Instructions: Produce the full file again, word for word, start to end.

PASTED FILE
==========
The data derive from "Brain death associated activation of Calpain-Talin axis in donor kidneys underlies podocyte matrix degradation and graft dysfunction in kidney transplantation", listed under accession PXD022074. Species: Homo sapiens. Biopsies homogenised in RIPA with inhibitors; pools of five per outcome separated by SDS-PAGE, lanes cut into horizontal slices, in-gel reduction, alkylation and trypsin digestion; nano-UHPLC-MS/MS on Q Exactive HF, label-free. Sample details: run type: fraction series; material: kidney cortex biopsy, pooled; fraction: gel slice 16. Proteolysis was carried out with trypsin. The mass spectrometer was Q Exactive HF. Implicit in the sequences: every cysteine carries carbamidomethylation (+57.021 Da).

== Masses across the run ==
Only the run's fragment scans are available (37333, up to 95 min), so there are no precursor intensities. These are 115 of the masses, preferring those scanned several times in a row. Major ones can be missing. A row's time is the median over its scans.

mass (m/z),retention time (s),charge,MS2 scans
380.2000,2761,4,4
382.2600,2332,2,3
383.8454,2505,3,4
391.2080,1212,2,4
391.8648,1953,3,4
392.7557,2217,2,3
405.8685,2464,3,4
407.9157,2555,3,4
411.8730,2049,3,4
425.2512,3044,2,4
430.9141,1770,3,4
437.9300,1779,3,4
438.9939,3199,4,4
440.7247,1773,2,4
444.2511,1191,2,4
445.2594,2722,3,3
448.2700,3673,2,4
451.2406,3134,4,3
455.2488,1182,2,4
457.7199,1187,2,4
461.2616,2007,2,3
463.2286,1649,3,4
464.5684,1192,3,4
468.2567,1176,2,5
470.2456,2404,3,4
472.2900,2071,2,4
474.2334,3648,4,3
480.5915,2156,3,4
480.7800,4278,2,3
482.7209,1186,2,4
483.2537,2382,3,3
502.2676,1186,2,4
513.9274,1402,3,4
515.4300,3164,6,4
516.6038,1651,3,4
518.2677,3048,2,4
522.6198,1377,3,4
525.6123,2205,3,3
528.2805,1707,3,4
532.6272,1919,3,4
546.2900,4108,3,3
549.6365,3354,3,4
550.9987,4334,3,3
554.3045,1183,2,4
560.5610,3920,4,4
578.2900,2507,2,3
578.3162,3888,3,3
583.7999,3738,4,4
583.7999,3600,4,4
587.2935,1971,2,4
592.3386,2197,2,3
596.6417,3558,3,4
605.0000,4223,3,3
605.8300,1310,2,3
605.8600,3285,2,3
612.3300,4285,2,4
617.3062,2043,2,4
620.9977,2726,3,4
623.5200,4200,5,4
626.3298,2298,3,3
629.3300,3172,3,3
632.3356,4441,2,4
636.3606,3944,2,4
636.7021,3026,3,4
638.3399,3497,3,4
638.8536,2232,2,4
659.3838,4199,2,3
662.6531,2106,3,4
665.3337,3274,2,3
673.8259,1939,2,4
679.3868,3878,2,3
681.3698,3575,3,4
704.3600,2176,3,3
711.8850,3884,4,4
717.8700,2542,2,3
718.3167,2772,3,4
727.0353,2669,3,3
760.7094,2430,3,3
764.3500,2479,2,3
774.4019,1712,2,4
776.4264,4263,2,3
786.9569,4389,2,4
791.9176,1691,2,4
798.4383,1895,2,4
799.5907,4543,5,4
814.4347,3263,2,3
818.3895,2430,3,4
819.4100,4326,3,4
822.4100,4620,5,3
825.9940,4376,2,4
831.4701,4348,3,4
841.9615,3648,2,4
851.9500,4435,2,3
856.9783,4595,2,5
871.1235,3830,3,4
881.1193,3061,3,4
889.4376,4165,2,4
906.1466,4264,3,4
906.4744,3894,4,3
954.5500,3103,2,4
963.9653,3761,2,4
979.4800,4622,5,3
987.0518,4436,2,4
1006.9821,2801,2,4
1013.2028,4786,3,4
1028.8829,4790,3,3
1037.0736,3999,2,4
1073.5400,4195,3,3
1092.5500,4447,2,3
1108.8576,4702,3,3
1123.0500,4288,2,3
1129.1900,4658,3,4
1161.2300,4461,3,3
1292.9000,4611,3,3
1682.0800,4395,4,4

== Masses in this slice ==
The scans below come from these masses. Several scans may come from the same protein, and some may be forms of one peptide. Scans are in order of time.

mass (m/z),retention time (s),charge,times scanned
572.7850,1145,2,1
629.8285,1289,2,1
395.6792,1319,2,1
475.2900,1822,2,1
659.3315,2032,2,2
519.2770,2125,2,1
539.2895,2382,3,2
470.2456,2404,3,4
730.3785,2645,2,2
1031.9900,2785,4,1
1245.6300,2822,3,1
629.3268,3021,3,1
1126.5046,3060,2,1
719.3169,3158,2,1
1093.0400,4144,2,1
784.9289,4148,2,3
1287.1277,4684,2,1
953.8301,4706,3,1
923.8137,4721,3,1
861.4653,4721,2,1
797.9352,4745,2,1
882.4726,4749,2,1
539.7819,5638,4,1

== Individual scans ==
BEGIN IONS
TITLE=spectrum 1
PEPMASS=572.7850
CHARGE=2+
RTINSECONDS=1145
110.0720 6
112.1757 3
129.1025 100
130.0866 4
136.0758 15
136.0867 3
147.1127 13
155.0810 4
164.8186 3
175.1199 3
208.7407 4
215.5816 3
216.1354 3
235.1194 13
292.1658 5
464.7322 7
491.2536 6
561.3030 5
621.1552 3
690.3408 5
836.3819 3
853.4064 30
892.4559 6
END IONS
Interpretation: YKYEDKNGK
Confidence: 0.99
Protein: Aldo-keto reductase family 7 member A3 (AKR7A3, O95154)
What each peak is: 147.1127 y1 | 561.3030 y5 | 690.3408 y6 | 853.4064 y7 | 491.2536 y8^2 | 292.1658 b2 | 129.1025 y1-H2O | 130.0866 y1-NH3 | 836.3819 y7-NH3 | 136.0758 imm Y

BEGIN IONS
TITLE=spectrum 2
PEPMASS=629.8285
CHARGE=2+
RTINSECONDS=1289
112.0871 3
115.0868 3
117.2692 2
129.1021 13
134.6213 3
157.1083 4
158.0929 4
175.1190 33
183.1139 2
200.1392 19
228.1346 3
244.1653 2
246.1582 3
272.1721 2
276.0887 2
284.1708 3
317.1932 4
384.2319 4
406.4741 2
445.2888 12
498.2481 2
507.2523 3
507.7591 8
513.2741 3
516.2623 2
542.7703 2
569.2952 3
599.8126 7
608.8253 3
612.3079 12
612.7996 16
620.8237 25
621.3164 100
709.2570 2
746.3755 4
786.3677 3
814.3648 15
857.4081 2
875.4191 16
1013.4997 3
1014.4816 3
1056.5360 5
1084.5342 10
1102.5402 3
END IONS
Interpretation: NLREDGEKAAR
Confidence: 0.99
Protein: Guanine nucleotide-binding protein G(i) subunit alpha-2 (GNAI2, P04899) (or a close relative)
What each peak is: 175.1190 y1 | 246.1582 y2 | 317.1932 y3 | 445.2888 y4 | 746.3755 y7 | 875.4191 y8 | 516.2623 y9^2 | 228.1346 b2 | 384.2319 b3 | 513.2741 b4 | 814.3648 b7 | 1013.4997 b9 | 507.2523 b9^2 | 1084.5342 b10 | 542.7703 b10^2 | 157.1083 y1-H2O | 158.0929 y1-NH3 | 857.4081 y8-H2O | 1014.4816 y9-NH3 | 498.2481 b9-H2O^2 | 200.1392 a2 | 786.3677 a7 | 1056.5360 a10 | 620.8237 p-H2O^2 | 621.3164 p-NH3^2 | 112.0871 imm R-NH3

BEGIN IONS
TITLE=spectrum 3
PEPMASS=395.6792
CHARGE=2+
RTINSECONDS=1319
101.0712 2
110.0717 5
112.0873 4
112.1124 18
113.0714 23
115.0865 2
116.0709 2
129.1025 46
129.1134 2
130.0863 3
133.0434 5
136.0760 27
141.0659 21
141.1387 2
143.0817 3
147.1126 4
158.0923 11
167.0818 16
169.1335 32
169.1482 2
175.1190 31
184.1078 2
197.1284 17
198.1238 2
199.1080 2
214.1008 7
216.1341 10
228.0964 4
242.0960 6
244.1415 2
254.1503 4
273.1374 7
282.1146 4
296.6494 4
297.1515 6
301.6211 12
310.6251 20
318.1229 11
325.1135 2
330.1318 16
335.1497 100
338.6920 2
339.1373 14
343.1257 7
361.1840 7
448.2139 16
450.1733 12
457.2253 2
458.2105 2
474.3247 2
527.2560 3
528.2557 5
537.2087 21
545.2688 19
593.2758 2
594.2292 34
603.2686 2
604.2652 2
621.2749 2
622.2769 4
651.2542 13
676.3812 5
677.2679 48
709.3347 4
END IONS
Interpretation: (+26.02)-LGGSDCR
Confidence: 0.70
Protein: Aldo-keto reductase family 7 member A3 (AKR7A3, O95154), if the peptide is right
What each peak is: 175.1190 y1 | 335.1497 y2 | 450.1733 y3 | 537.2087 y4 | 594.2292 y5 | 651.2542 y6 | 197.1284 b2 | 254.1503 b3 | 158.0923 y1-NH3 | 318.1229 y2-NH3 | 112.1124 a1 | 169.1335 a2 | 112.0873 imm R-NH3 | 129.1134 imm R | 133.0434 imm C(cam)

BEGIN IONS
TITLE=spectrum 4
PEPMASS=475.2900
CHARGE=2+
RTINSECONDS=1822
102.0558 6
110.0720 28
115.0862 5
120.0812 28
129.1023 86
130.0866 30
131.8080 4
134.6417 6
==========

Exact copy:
The data derive from "Brain death associated activation of Calpain-Talin axis in donor kidneys underlies podocyte matrix degradation and graft dysfunction in kidney transplantation", listed under accession PXD022074. Species: Homo sapiens. Biopsies homogenised in RIPA with inhibitors; pools of five per outcome separated by SDS-PAGE, lanes cut into horizontal slices, in-gel reduction, alkylation and trypsin digestion; nano-UHPLC-MS/MS on Q Exactive HF, label-free. Sample details: run type: fraction series; material: kidney cortex biopsy, pooled; fraction: gel slice 16. Proteolysis was carried out with trypsin. The mass spectrometer was Q Exactive HF. Implicit in the sequences: every cysteine carries carbamidomethylation (+57.021 Da).

== Masses across the run ==
Only the run's fragment scans are available (37333, up to 95 min), so there are no precursor intensities. These are 115 of the masses, preferring those scanned several times in a row. Major ones can be missing. A row's time is the median over its scans.

mass (m/z),retention time (s),charge,MS2 scans
380.2000,2761,4,4
382.2600,2332,2,3
383.8454,2505,3,4
391.2080,1212,2,4
391.8648,1953,3,4
392.7557,2217,2,3
405.8685,2464,3,4
407.9157,2555,3,4
411.8730,2049,3,4
425.2512,3044,2,4
430.9141,1770,3,4
437.9300,1779,3,4
438.9939,3199,4,4
440.7247,1773,2,4
444.2511,1191,2,4
445.2594,2722,3,3
448.2700,3673,2,4
451.2406,3134,4,3
455.2488,1182,2,4
457.7199,1187,2,4
461.2616,2007,2,3
463.2286,1649,3,4
464.5684,1192,3,4
468.2567,1176,2,5
470.2456,2404,3,4
472.2900,2071,2,4
474.2334,3648,4,3
480.5915,2156,3,4
480.7800,4278,2,3
482.7209,1186,2,4
483.2537,2382,3,3
502.2676,1186,2,4
513.9274,1402,3,4
515.4300,3164,6,4
516.6038,1651,3,4
518.2677,3048,2,4
522.6198,1377,3,4
525.6123,2205,3,3
528.2805,1707,3,4
532.6272,1919,3,4
546.2900,4108,3,3
549.6365,3354,3,4
550.9987,4334,3,3
554.3045,1183,2,4
560.5610,3920,4,4
578.2900,2507,2,3
578.3162,3888,3,3
583.7999,3738,4,4
583.7999,3600,4,4
587.2935,1971,2,4
592.3386,2197,2,3
596.6417,3558,3,4
605.0000,4223,3,3
605.8300,1310,2,3
605.8600,3285,2,3
612.3300,4285,2,4
617.3062,2043,2,4
620.9977,2726,3,4
623.5200,4200,5,4
626.3298,2298,3,3
629.3300,3172,3,3
632.3356,4441,2,4
636.3606,3944,2,4
636.7021,3026,3,4
638.3399,3497,3,4
638.8536,2232,2,4
659.3838,4199,2,3
662.6531,2106,3,4
665.3337,3274,2,3
673.8259,1939,2,4
679.3868,3878,2,3
681.3698,3575,3,4
704.3600,2176,3,3
711.8850,3884,4,4
717.8700,2542,2,3
718.3167,2772,3,4
727.0353,2669,3,3
760.7094,2430,3,3
764.3500,2479,2,3
774.4019,1712,2,4
776.4264,4263,2,3
786.9569,4389,2,4
791.9176,1691,2,4
798.4383,1895,2,4
799.5907,4543,5,4
814.4347,3263,2,3
818.3895,2430,3,4
819.4100,4326,3,4
822.4100,4620,5,3
825.9940,4376,2,4
831.4701,4348,3,4
841.9615,3648,2,4
851.9500,4435,2,3
856.9783,4595,2,5
871.1235,3830,3,4
881.1193,3061,3,4
889.4376,4165,2,4
906.1466,4264,3,4
906.4744,3894,4,3
954.5500,3103,2,4
963.9653,3761,2,4
979.4800,4622,5,3
987.0518,4436,2,4
1006.9821,2801,2,4
1013.2028,4786,3,4
1028.8829,4790,3,3
1037.0736,3999,2,4
1073.5400,4195,3,3
1092.5500,4447,2,3
1108.8576,4702,3,3
1123.0500,4288,2,3
1129.1900,4658,3,4
1161.2300,4461,3,3
1292.9000,4611,3,3
1682.0800,4395,4,4

== Masses in this slice ==
The scans below come from these masses. Several scans may come from the same protein, and some may be forms of one peptide. Scans are in order of time.

mass (m/z),retention time (s),charge,times scanned
572.7850,1145,2,1
629.8285,1289,2,1
395.6792,1319,2,1
475.2900,1822,2,1
659.3315,2032,2,2
519.2770,2125,2,1
539.2895,2382,3,2
470.2456,2404,3,4
730.3785,2645,2,2
1031.9900,2785,4,1
1245.6300,2822,3,1
629.3268,3021,3,1
1126.5046,3060,2,1
719.3169,3158,2,1
1093.0400,4144,2,1
784.9289,4148,2,3
1287.1277,4684,2,1
953.8301,4706,3,1
923.8137,4721,3,1
861.4653,4721,2,1
797.9352,4745,2,1
882.4726,4749,2,1
539.7819,5638,4,1

== Individual scans ==
BEGIN IONS
TITLE=spectrum 1
PEPMASS=572.7850
CHARGE=2+
RTINSECONDS=1145
110.0720 6
112.1757 3
129.1025 100
130.0866 4
136.0758 15
136.0867 3
147.1127 13
155.0810 4
164.8186 3
175.1199 3
208.7407 4
215.5816 3
216.1354 3
235.1194 13
292.1658 5
464.7322 7
491.2536 6
561.3030 5
621.1552 3
690.3408 5
836.3819 3
853.4064 30
892.4559 6
END IONS
Interpretation: YKYEDKNGK
Confidence: 0.99
Protein: Aldo-keto reductase family 7 member A3 (AKR7A3, O95154)
What each peak is: 147.1127 y1 | 561.3030 y5 | 690.3408 y6 | 853.4064 y7 | 491.2536 y8^2 | 292.1658 b2 | 129.1025 y1-H2O | 130.0866 y1-NH3 | 836.3819 y7-NH3 | 136.0758 imm Y

BEGIN IONS
TITLE=spectrum 2
PEPMASS=629.8285
CHARGE=2+
RTINSECONDS=1289
112.0871 3
115.0868 3
117.2692 2
129.1021 13
134.6213 3
157.1083 4
158.0929 4
175.1190 33
183.1139 2
200.1392 19
228.1346 3
244.1653 2
246.1582 3
272.1721 2
276.0887 2
284.1708 3
317.1932 4
384.2319 4
406.4741 2
445.2888 12
498.2481 2
507.2523 3
507.7591 8
513.2741 3
516.2623 2
542.7703 2
569.2952 3
599.8126 7
608.8253 3
612.3079 12
612.7996 16
620.8237 25
621.3164 100
709.2570 2
746.3755 4
786.3677 3
814.3648 15
857.4081 2
875.4191 16
1013.4997 3
1014.4816 3
1056.5360 5
1084.5342 10
1102.5402 3
END IONS
Interpretation: NLREDGEKAAR
Confidence: 0.99
Protein: Guanine nucleotide-binding protein G(i) subunit alpha-2 (GNAI2, P04899) (or a close relative)
What each peak is: 175.1190 y1 | 246.1582 y2 | 317.1932 y3 | 445.2888 y4 | 746.3755 y7 | 875.4191 y8 | 516.2623 y9^2 | 228.1346 b2 | 384.2319 b3 | 513.2741 b4 | 814.3648 b7 | 1013.4997 b9 | 507.2523 b9^2 | 1084.5342 b10 | 542.7703 b10^2 | 157.1083 y1-H2O | 158.0929 y1-NH3 | 857.4081 y8-H2O | 1014.4816 y9-NH3 | 498.2481 b9-H2O^2 | 200.1392 a2 | 786.3677 a7 | 1056.5360 a10 | 620.8237 p-H2O^2 | 621.3164 p-NH3^2 | 112.0871 imm R-NH3

BEGIN IONS
TITLE=spectrum 3
PEPMASS=395.6792
CHARGE=2+
RTINSECONDS=1319
101.0712 2
110.0717 5
112.0873 4
112.1124 18
113.0714 23
115.0865 2
116.0709 2
129.1025 46
129.1134 2
130.0863 3
133.0434 5
136.0760 27
141.0659 21
141.1387 2
143.0817 3
147.1126 4
158.0923 11
167.0818 16
169.1335 32
169.1482 2
175.1190 31
184.1078 2
197.1284 17
198.1238 2
199.1080 2
214.1008 7
216.1341 10
228.0964 4
242.0960 6
244.1415 2
254.1503 4
273.1374 7
282.1146 4
296.6494 4
297.1515 6
301.6211 12
310.6251 20
318.1229 11
325.1135 2
330.1318 16
335.1497 100
338.6920 2
339.1373 14
343.1257 7
361.1840 7
448.2139 16
450.1733 12
457.2253 2
458.2105 2
474.3247 2
527.2560 3
528.2557 5
537.2087 21
545.2688 19
593.2758 2
594.2292 34
603.2686 2
604.2652 2
621.2749 2
622.2769 4
651.2542 13
676.3812 5
677.2679 48
709.3347 4
END IONS
Interpretation: (+26.02)-LGGSDCR
Confidence: 0.70
Protein: Aldo-keto reductase family 7 member A3 (AKR7A3, O95154), if the peptide is right
What each peak is: 175.1190 y1 | 335.1497 y2 | 450.1733 y3 | 537.2087 y4 | 594.2292 y5 | 651.2542 y6 | 197.1284 b2 | 254.1503 b3 | 158.0923 y1-NH3 | 318.1229 y2-NH3 | 112.1124 a1 | 169.1335 a2 | 112.0873 imm R-NH3 | 129.1134 imm R | 133.0434 imm C(cam)

BEGIN IONS
TITLE=spectrum 4
PEPMASS=475.2900
CHARGE=2+
RTINSECONDS=1822
102.0558 6
110.0720 28
115.0862 5
120.0812 28
129.1023 86
130.0866 30
131.8080 4
134.6417 6